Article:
The stories are coming from other gymnastics disciplines, such as rhythmic, and even from other sports, such as figure skating. And athletes from other countries are also coming forward. #GymnastAlliance is beginning to look like something akin to a movement. This is not yet a union—I wrote about the potential for a gymnast union in the U.S. last year—but it is inspiring to watch from afar as the gymnasts organize themselves to address what amounts to unacceptable workplace conditions. The gymnasts have realized that their institutions have failed them and that they have to work collectively in order to get things to change.
British Gymnastics, in response to the alliance and the media attention the gymnasts’ stories, said they were going to conduct an independent investigation. They have also lost one of their corporate sponsors, the Cartoon Network.
Jane Allen, the CEO of British Gymnastics, has said she’s “appalled and ashamed” to learn about the abuse that many of the gymnasts under her jurisdiction have endured. Many have called on her to resign.
Her reaction, however, was very different when it came to similar allegations in 2008, back when she was in charge of Australian gymnastics. Here’s what Allen had to say in 2008 in response to Jennifer Sey’s memoir that told many of the same stories that British gymnasts have been telling for the last few weeks on social media:
“Gymnastics Australia is dismayed at former US gymnast Jennifer Sey’s critical view of the gymnastics world and the cloud that it casts over the high performance programs, coaches and athletes training and competing in the sport in Australia.
No one is denying that the goals for elite gymnasts are difficult to achieve and that the athletes require outstanding commitment, hard work and sacrifice to succeed. The athletes who take up this challenge are gifted. Gymnasts within our national high performance program receive the best possible support from Gymnastics Australia and from within our national and state institute programs. The athletes’ welfare is paramount and is an important factor in achieving their dreams. ”
Jane Allen, CEO, Gymnastics Australia
It was acceptable to say this back in 2008; not so much anymore.
I asked Sey about why she thought all of these stories from British gymnasts (and beyond) were coming out now in response to Athlete A in our Q&A from a couple of weeks ago. This is how she responded:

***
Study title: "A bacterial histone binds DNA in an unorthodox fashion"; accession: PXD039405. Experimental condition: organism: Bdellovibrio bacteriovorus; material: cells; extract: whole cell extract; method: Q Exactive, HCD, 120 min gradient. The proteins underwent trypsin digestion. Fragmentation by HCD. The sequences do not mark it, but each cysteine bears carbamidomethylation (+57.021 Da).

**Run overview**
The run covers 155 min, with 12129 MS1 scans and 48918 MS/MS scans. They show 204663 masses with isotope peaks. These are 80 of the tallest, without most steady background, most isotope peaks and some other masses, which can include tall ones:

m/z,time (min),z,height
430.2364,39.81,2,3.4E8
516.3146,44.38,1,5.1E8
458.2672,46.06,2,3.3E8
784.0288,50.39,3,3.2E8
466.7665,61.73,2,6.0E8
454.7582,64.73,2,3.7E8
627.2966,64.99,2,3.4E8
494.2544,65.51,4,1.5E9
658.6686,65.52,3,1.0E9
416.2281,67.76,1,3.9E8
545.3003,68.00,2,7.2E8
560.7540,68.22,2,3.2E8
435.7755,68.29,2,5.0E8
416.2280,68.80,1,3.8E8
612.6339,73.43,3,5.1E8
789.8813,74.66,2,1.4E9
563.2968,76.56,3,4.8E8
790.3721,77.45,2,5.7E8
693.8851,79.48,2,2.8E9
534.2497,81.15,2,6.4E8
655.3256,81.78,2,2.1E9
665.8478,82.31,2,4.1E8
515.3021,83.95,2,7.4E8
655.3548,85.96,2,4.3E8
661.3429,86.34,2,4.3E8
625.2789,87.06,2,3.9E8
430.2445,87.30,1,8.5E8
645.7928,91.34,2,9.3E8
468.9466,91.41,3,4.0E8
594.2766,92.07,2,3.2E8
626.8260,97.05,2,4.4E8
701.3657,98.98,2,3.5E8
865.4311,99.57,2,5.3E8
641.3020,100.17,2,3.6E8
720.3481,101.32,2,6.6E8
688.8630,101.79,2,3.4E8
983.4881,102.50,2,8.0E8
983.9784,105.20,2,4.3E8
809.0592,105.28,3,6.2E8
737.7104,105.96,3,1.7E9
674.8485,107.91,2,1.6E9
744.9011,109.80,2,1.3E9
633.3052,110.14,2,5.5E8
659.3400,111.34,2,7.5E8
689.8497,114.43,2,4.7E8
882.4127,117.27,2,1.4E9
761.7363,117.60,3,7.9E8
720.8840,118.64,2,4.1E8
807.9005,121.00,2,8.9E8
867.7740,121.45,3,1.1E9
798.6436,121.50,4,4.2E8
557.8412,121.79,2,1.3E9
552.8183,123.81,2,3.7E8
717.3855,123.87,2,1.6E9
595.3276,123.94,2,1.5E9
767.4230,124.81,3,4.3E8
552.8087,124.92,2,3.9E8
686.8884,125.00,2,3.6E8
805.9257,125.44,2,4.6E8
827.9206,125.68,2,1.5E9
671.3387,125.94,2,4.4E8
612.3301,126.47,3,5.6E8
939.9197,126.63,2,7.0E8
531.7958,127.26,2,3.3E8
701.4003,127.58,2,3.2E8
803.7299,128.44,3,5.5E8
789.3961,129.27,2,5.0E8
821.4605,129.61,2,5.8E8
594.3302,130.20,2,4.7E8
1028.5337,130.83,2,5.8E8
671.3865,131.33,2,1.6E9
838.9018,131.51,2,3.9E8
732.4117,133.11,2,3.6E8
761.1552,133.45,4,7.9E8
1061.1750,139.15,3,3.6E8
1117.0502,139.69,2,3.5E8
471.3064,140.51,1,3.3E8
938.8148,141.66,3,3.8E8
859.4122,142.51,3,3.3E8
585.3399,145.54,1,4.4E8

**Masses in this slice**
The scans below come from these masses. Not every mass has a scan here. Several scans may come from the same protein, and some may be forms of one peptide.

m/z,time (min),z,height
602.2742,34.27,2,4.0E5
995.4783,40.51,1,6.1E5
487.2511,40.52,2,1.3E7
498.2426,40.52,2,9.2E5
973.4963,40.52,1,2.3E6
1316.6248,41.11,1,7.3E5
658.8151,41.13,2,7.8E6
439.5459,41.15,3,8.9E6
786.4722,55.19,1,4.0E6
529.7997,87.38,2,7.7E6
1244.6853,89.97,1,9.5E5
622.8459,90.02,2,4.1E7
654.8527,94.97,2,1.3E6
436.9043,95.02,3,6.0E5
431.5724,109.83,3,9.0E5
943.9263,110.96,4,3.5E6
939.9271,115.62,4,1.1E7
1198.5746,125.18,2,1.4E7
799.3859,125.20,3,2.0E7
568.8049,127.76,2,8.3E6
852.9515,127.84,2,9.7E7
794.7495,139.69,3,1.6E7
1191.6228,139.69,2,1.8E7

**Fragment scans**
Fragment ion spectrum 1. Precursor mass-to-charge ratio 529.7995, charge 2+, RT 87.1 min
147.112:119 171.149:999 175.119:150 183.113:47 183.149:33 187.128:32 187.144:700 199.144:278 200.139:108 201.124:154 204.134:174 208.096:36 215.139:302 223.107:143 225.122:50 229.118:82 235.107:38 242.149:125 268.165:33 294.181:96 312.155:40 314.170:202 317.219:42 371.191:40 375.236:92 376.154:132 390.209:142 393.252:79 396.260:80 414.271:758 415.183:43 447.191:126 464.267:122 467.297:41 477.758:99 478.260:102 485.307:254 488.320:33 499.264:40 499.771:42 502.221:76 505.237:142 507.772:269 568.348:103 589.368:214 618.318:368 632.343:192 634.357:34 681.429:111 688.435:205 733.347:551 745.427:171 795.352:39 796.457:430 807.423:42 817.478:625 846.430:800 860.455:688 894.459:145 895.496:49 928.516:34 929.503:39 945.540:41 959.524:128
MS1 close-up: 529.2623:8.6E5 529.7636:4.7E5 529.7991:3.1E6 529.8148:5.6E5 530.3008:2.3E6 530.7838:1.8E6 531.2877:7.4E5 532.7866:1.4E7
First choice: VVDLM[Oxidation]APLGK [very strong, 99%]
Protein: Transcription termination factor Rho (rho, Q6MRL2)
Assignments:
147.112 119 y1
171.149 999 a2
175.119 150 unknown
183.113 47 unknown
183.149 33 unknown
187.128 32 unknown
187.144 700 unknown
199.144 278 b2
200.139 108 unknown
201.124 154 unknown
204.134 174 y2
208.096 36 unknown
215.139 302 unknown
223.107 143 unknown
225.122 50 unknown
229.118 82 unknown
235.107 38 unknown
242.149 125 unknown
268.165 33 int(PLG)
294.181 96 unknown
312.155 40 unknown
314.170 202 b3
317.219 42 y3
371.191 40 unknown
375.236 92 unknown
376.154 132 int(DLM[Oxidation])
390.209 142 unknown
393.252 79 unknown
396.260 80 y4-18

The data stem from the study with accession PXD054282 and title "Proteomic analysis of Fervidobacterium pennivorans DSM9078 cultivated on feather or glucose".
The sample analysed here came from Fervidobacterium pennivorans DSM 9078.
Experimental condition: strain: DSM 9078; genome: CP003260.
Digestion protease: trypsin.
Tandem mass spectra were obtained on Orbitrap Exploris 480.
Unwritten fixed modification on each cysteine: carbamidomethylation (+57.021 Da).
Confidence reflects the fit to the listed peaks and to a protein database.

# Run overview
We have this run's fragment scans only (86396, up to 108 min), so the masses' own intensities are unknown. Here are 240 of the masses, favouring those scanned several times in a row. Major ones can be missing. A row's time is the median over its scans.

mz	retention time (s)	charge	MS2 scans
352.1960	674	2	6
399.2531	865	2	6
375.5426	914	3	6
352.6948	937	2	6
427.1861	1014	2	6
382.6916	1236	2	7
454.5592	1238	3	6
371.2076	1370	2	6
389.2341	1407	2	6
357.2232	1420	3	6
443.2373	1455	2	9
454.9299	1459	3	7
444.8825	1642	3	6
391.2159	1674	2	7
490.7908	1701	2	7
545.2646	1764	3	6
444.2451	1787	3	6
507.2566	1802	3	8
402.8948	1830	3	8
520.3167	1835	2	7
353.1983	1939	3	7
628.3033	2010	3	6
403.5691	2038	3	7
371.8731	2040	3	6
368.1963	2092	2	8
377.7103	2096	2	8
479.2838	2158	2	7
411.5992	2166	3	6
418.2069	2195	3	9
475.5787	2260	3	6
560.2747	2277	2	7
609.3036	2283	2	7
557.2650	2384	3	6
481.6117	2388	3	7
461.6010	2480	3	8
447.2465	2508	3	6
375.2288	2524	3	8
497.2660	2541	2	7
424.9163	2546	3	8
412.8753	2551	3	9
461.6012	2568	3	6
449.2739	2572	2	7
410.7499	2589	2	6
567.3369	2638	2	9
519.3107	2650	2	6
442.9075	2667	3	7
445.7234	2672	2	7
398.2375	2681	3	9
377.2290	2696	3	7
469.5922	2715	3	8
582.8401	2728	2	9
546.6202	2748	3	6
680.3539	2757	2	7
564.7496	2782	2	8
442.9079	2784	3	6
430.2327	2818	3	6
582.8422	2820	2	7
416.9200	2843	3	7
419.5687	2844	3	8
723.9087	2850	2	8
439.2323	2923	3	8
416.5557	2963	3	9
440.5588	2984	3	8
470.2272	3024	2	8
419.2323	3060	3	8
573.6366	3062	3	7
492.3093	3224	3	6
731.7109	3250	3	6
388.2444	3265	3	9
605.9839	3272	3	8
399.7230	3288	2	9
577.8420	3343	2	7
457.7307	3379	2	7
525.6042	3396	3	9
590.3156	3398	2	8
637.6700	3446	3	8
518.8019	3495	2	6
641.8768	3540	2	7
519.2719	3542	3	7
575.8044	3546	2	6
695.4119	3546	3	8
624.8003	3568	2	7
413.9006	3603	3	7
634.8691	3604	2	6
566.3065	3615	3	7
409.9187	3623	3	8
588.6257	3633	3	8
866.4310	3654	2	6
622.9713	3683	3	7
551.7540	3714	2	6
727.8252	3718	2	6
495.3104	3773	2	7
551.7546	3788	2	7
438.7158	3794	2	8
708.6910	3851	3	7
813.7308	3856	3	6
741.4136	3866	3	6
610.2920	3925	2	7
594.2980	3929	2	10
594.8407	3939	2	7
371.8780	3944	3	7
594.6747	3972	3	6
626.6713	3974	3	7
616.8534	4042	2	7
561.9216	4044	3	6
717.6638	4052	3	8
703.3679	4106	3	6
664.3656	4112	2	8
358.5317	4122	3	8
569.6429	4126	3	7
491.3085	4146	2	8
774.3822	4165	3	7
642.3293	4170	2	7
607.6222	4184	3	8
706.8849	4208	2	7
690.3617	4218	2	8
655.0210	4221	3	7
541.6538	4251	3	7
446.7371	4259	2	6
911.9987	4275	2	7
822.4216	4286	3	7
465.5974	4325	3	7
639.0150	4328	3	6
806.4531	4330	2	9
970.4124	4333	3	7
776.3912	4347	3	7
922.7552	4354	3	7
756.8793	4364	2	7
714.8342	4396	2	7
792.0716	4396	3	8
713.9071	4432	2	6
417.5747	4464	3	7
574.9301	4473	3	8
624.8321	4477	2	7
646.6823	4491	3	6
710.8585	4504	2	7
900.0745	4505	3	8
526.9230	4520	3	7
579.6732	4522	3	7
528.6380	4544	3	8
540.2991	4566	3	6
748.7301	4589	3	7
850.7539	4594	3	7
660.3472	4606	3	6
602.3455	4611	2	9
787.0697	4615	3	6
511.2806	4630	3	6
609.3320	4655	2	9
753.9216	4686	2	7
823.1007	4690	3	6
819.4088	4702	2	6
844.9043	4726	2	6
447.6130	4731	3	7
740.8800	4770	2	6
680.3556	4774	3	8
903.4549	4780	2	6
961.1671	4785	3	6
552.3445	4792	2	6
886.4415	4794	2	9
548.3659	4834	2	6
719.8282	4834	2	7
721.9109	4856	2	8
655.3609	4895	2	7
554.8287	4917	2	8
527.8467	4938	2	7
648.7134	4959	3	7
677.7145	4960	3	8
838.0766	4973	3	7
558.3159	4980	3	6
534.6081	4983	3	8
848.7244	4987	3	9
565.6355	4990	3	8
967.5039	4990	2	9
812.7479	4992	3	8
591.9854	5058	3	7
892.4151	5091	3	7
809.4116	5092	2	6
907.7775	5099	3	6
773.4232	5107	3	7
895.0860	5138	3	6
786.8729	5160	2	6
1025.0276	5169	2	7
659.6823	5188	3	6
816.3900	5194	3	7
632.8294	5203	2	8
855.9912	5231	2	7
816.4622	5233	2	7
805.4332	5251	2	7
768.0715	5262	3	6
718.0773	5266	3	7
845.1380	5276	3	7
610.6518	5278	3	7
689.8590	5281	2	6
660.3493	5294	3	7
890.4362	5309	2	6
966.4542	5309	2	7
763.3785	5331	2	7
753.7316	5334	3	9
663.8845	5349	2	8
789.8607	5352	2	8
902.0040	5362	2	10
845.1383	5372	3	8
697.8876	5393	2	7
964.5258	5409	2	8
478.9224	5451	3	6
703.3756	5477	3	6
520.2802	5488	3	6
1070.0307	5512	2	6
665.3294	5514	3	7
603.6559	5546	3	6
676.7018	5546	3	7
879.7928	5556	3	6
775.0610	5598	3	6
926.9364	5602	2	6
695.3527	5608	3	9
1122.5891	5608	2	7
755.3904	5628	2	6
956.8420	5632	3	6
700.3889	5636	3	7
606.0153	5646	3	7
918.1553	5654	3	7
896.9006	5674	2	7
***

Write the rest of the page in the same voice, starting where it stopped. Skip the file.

I don’t know why this is the moment. I think it has been building, and somewhat inevitable, for years. But I think having a wide viewership that just says “NO this is not ok” to some extent makes it impossible for the community to deny it any longer.
This reckoning has been a long time coming but is simultaneously sudden and unexpected.
All of our lives have been disrupted in both major and minor ways. Our daily routines have been completely upended. The way we interact with one another—if we interact with one another—has been dramatically altered. We’ve been seeing that things that we considered inevitable, events like weddings and graduations, are not. And one of those inevitabilities that actually isn’t is the Olympics.
It’s hard to imagine something like #GymnastAlliance happening with the Olympics right around the corner. Some of the gymnasts participating in this movement, gymnasts like Beckie and Ellie Downie, are still active and vying for spots on the British team. Would they be able to participate in this movement while doing final preparations for the biggest competitions of their lives? That would probably be too difficult for them. Right before a competition like the Olympics, you have to stay in your bubble.
But now we have an Olympic shaped hole in this month’s calendar and the gymnasts are determined to fill it with their stories. Without the Games, we can and should finally give them our undivided attention.